Lawrence Wright's long look at Scientology, Going Clear: Scientology, Hollywood & the Prison of Belief, is set for release tomorrow, and reviews, for the most part, have been overwhelmingly positive. But why? Lawrence is only the latest high-profile investigation into the underbelly of Scientology, following big heaves by St. Petersburg (now Tampa Bay) Times and Janet Reitman's landmark book Inside Scientology. While those who have read Wright's effort already have not reported any bombshell revelations, they are full of raves. How does it stand out? Well, here's what critics have to say:
Wright Puts Scientology in the Context of American Religious Belief
Though he provides biting anecdotes and damning allegations Wright is not dismissive of Scientology. Troy Jollimore at the Chicago Tribune explains how the book's "most intriguing aspect" is how Wright raises "general questions about the nature of faith and reason and the role of religion in American life." Wright makes the case that it's hard to write it off as illegitimate, that "Scientology's methods of establishing its claims are in principle no better, but also no worse, than those of any other religion." Jollimore explains how the "prison of belief" that factors into Wright's subtitle has a place in every religion. But that general point does not take away how Scientology's particular "prison of belief" can be horrifying. Take this example Jollimore provides:
In one striking example, Hollywood composer Mark Isham, who worked with [Paul] Haggis before the latter's apostasy, justified his refusal to read newspaper articles critical of the church by stating that in his view, "it was like reading Mein Kampf if you wanted to know something about the Jewish religion."
But the book makes the case that the scariest part of Scientology is that it shares a "the resistance to criticism and objective evidence" with other religions. Wright writes all of this in what James Kirchick of the Daily Beast describes as a "measured tone." Per Kirchick, Wright's "use of a scalpel instead of a hammer to dissect Scientology and its manifold abuses, which renders his conclusions all the more damning." That said, Janet Maslin in the New York Times makes the case that for all of this Wright isn't quite able to crack Scientology's mysteries.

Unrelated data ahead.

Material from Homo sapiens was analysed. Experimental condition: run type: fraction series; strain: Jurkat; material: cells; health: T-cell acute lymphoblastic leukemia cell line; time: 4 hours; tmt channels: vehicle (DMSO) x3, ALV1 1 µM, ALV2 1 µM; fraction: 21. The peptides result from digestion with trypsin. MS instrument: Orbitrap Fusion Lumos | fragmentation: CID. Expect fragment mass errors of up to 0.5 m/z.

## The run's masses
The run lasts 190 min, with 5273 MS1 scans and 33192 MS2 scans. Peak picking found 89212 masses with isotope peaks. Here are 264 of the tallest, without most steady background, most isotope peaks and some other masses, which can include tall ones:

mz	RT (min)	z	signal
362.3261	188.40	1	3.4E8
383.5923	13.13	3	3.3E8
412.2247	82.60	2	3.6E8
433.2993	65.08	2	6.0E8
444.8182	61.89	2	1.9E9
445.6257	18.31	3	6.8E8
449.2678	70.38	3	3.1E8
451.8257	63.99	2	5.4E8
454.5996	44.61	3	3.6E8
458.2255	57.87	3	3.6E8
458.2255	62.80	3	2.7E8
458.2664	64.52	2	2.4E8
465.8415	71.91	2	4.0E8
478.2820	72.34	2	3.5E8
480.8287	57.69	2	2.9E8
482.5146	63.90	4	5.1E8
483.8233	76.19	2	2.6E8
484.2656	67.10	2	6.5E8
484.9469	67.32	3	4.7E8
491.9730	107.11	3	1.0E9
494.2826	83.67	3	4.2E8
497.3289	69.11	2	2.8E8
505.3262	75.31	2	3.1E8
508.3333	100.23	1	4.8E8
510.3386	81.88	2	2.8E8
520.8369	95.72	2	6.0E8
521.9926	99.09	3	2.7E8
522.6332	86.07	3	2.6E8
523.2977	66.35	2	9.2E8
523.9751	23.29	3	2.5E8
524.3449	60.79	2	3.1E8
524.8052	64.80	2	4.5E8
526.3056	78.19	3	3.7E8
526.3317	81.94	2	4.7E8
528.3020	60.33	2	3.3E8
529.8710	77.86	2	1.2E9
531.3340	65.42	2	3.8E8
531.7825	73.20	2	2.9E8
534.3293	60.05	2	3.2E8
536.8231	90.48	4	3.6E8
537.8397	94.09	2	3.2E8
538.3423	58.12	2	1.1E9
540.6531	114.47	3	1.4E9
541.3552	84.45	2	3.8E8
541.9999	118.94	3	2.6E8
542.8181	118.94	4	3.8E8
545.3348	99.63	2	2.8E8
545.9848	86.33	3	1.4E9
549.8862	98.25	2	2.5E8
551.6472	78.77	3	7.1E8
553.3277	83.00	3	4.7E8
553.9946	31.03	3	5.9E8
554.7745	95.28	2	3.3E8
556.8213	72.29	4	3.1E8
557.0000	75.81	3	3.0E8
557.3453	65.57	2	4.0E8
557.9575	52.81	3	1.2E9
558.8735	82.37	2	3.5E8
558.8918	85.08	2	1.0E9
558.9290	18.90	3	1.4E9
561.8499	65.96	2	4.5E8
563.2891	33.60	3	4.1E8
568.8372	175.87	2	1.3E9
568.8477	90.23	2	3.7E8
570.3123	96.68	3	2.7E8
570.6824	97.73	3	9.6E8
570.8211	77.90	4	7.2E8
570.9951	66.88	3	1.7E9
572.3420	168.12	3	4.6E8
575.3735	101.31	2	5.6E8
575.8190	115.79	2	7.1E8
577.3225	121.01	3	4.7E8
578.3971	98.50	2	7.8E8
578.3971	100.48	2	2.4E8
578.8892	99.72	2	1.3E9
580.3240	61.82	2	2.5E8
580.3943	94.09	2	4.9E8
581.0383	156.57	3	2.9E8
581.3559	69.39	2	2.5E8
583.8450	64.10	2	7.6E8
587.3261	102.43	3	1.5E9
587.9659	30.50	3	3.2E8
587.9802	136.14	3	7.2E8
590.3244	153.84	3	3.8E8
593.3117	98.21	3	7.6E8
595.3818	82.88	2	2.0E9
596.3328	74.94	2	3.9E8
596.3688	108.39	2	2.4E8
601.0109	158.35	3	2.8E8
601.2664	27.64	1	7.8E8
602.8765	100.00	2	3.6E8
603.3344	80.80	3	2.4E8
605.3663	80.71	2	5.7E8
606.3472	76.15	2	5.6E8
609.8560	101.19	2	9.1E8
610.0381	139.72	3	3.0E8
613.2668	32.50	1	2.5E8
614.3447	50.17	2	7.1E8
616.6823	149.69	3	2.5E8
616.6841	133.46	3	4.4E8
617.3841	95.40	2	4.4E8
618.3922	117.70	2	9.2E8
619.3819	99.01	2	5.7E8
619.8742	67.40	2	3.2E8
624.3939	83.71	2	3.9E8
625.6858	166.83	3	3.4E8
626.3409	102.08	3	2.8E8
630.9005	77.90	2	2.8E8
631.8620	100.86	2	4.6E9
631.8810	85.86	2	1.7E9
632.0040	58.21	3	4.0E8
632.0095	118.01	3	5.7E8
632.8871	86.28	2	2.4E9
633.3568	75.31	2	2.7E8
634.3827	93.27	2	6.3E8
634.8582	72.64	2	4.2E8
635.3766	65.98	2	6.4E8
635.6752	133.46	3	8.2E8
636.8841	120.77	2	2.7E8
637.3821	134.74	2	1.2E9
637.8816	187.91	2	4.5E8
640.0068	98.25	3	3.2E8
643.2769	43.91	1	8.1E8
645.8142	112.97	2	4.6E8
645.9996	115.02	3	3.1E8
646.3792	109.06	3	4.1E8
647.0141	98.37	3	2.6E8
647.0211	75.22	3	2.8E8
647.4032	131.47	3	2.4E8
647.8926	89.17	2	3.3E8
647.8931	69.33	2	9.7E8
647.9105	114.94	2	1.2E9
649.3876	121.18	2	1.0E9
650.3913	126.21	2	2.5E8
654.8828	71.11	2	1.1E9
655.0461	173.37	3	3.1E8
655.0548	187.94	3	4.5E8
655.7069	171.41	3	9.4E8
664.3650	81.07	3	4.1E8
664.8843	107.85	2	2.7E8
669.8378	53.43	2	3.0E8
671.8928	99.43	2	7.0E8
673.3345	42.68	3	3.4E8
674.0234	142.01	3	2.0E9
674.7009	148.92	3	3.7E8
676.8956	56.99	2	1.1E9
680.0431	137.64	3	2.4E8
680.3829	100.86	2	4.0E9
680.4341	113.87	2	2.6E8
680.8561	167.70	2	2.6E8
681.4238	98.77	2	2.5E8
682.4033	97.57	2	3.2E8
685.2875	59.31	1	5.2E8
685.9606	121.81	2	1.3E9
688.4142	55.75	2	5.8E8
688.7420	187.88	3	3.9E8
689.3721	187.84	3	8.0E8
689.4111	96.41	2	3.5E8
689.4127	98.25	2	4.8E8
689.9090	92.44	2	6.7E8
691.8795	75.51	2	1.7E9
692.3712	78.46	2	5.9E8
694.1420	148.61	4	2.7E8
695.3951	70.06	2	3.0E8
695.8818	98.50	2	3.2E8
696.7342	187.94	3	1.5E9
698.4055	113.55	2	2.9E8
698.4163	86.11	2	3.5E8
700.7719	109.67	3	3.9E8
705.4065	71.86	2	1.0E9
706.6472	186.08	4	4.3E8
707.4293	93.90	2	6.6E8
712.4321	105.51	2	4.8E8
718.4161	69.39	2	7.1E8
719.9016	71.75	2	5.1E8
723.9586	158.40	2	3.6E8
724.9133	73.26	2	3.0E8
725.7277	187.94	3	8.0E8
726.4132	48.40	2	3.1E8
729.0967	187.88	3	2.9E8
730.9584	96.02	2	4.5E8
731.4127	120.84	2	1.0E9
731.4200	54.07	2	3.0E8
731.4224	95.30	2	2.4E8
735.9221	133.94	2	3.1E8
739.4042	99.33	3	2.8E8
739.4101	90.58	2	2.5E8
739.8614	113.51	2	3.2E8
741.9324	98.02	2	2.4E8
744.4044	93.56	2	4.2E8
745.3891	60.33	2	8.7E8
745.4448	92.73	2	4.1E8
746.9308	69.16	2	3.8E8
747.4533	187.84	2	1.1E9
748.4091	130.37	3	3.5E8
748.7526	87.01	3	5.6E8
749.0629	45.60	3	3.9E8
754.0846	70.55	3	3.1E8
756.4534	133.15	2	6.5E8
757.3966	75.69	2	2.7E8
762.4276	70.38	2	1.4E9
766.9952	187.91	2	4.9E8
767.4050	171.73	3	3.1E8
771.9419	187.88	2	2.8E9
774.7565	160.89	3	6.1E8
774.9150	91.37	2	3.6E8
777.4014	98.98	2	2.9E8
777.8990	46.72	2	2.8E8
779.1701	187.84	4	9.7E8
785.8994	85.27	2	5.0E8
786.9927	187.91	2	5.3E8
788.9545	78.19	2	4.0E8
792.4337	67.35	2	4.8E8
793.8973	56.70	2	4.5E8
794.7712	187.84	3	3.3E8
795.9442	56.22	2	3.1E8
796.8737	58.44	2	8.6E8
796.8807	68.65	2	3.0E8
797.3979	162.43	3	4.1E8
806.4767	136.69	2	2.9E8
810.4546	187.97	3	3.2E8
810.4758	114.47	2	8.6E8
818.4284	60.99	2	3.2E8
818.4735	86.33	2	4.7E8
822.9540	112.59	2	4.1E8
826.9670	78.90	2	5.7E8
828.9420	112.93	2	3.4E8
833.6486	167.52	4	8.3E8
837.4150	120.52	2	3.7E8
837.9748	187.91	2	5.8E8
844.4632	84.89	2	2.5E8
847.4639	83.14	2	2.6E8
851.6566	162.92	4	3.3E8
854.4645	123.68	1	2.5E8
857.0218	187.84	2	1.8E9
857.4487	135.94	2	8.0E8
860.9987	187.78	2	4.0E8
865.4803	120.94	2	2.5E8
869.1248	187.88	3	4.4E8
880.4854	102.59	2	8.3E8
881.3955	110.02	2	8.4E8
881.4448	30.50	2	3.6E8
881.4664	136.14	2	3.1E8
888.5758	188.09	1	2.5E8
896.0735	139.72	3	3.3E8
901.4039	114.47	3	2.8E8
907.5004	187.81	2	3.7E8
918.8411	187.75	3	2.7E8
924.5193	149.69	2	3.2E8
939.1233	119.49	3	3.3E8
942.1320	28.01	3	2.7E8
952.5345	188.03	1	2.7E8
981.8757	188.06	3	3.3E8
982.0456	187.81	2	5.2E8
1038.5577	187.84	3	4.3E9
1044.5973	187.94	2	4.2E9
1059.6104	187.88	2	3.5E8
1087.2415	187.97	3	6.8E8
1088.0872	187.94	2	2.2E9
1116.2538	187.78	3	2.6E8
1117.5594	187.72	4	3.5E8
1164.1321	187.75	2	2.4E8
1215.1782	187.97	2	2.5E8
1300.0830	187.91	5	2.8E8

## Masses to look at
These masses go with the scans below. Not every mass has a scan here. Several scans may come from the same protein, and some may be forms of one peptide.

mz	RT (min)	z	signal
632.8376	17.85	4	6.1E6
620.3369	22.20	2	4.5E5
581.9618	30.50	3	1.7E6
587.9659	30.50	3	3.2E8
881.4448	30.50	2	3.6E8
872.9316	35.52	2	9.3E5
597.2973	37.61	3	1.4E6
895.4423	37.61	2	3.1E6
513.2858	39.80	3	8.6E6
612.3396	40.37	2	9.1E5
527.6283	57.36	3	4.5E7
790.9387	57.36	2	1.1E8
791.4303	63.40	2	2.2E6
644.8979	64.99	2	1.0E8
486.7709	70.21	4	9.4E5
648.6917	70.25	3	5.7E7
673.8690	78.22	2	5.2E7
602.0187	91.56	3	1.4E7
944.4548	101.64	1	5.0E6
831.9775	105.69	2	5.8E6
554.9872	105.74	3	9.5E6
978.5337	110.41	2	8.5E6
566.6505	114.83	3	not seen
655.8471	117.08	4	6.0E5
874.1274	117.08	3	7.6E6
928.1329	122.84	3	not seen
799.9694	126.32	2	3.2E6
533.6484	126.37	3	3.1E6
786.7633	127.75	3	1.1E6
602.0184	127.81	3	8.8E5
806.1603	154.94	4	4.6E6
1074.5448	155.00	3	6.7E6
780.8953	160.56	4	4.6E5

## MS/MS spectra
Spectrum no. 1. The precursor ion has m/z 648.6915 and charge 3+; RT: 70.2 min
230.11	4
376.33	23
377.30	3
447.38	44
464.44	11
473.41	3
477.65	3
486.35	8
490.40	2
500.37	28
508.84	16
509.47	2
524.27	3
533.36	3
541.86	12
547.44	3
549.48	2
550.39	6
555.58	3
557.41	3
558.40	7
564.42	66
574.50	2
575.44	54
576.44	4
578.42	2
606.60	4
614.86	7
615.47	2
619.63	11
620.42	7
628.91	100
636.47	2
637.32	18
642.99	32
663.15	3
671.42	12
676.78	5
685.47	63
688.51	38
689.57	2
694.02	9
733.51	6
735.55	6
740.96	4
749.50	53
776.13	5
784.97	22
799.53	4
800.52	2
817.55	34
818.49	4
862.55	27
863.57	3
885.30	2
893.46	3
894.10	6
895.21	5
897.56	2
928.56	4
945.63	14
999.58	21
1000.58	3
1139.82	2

Wright's Impressive, Immersive Reporting
Paul Elie at The Wall Street Journal explains that while there are a lot of shocking details—one that has been passed around includes a Scientology executive being forced to clean a bathroom with his tongue—it's the sheer detail of Wright's reporting that makes it stand out. Elie explains that the "power" of the book is "in our awed recognition that Mr. Wright spent years of his life on this story—that he interviewed dozens of odd or compromised or fearful people, assembled the intricate edifice of Scientology's beliefs, mapped the territory of its empire, and traced its ill effects, even though the organization and its people aren't particularly interesting." That said, Kirchick notes that those "revelations" that Wright provides will "come as news even to hardened Scientology buffs who follow the Church’s every twist and turn." The details he gets are peppered by the, almost humorous in their multitude, denials from lawyers.
One caveat to all the in depth reporting: it is not always easy reading. Elie writes that "Going Clear is sometimes hard going on account of its subject matter. But it is an utterly necessary story even so." Publisher's Weekly explains that the detail is "persuasive, albeit sometimes mind-numbing."
That Said, The Anecdotes Are Amazing
Evan Wright at the Los Angeles Times calls the anecdotes "insane." We got a taste of what the book might have to offer in the two excerpts from The Hollywood Reporter, one went in depth on how Tom Cruise and Nicole Kidman's relationship was characterized by Scientology, the other tells the horrifying story of John Travolta's liaison to the church, Sylvia "Spanky" Taylor, who was sent to the church's prison-like disciplinary program the Rehabilitation Project Force. While Tony Ortega, formerly editor of the Village Voice, wrote on his website where he follows Scientology: "Spanky’s story is great, and in part for the reason that Tikk (Manhattan lawyer Scott Pilutik) pointed out in the comments — it shows that John Travolta was aware that members were being 'rehabilitated' in labor camps." The Daily Beast has a list of what it calls the fifteen "most startling revelations" this morning, such as the story of Hubbard's second marriage to a 21-year-old named woman named Sara. "When Sara wanted to leave him," The Daily Beast's summary reads, "Hubbard and a man who might have carried a gun abducted their baby daughter, Alexis. Then they kidnapped Sara. He told her that if she tried to leave him, he’d kill Alexis, then later claimed he had killed the baby already—'cut her into little pieces and dropped the pieces in a river.'"
This article is from the archive of our partner The Wire.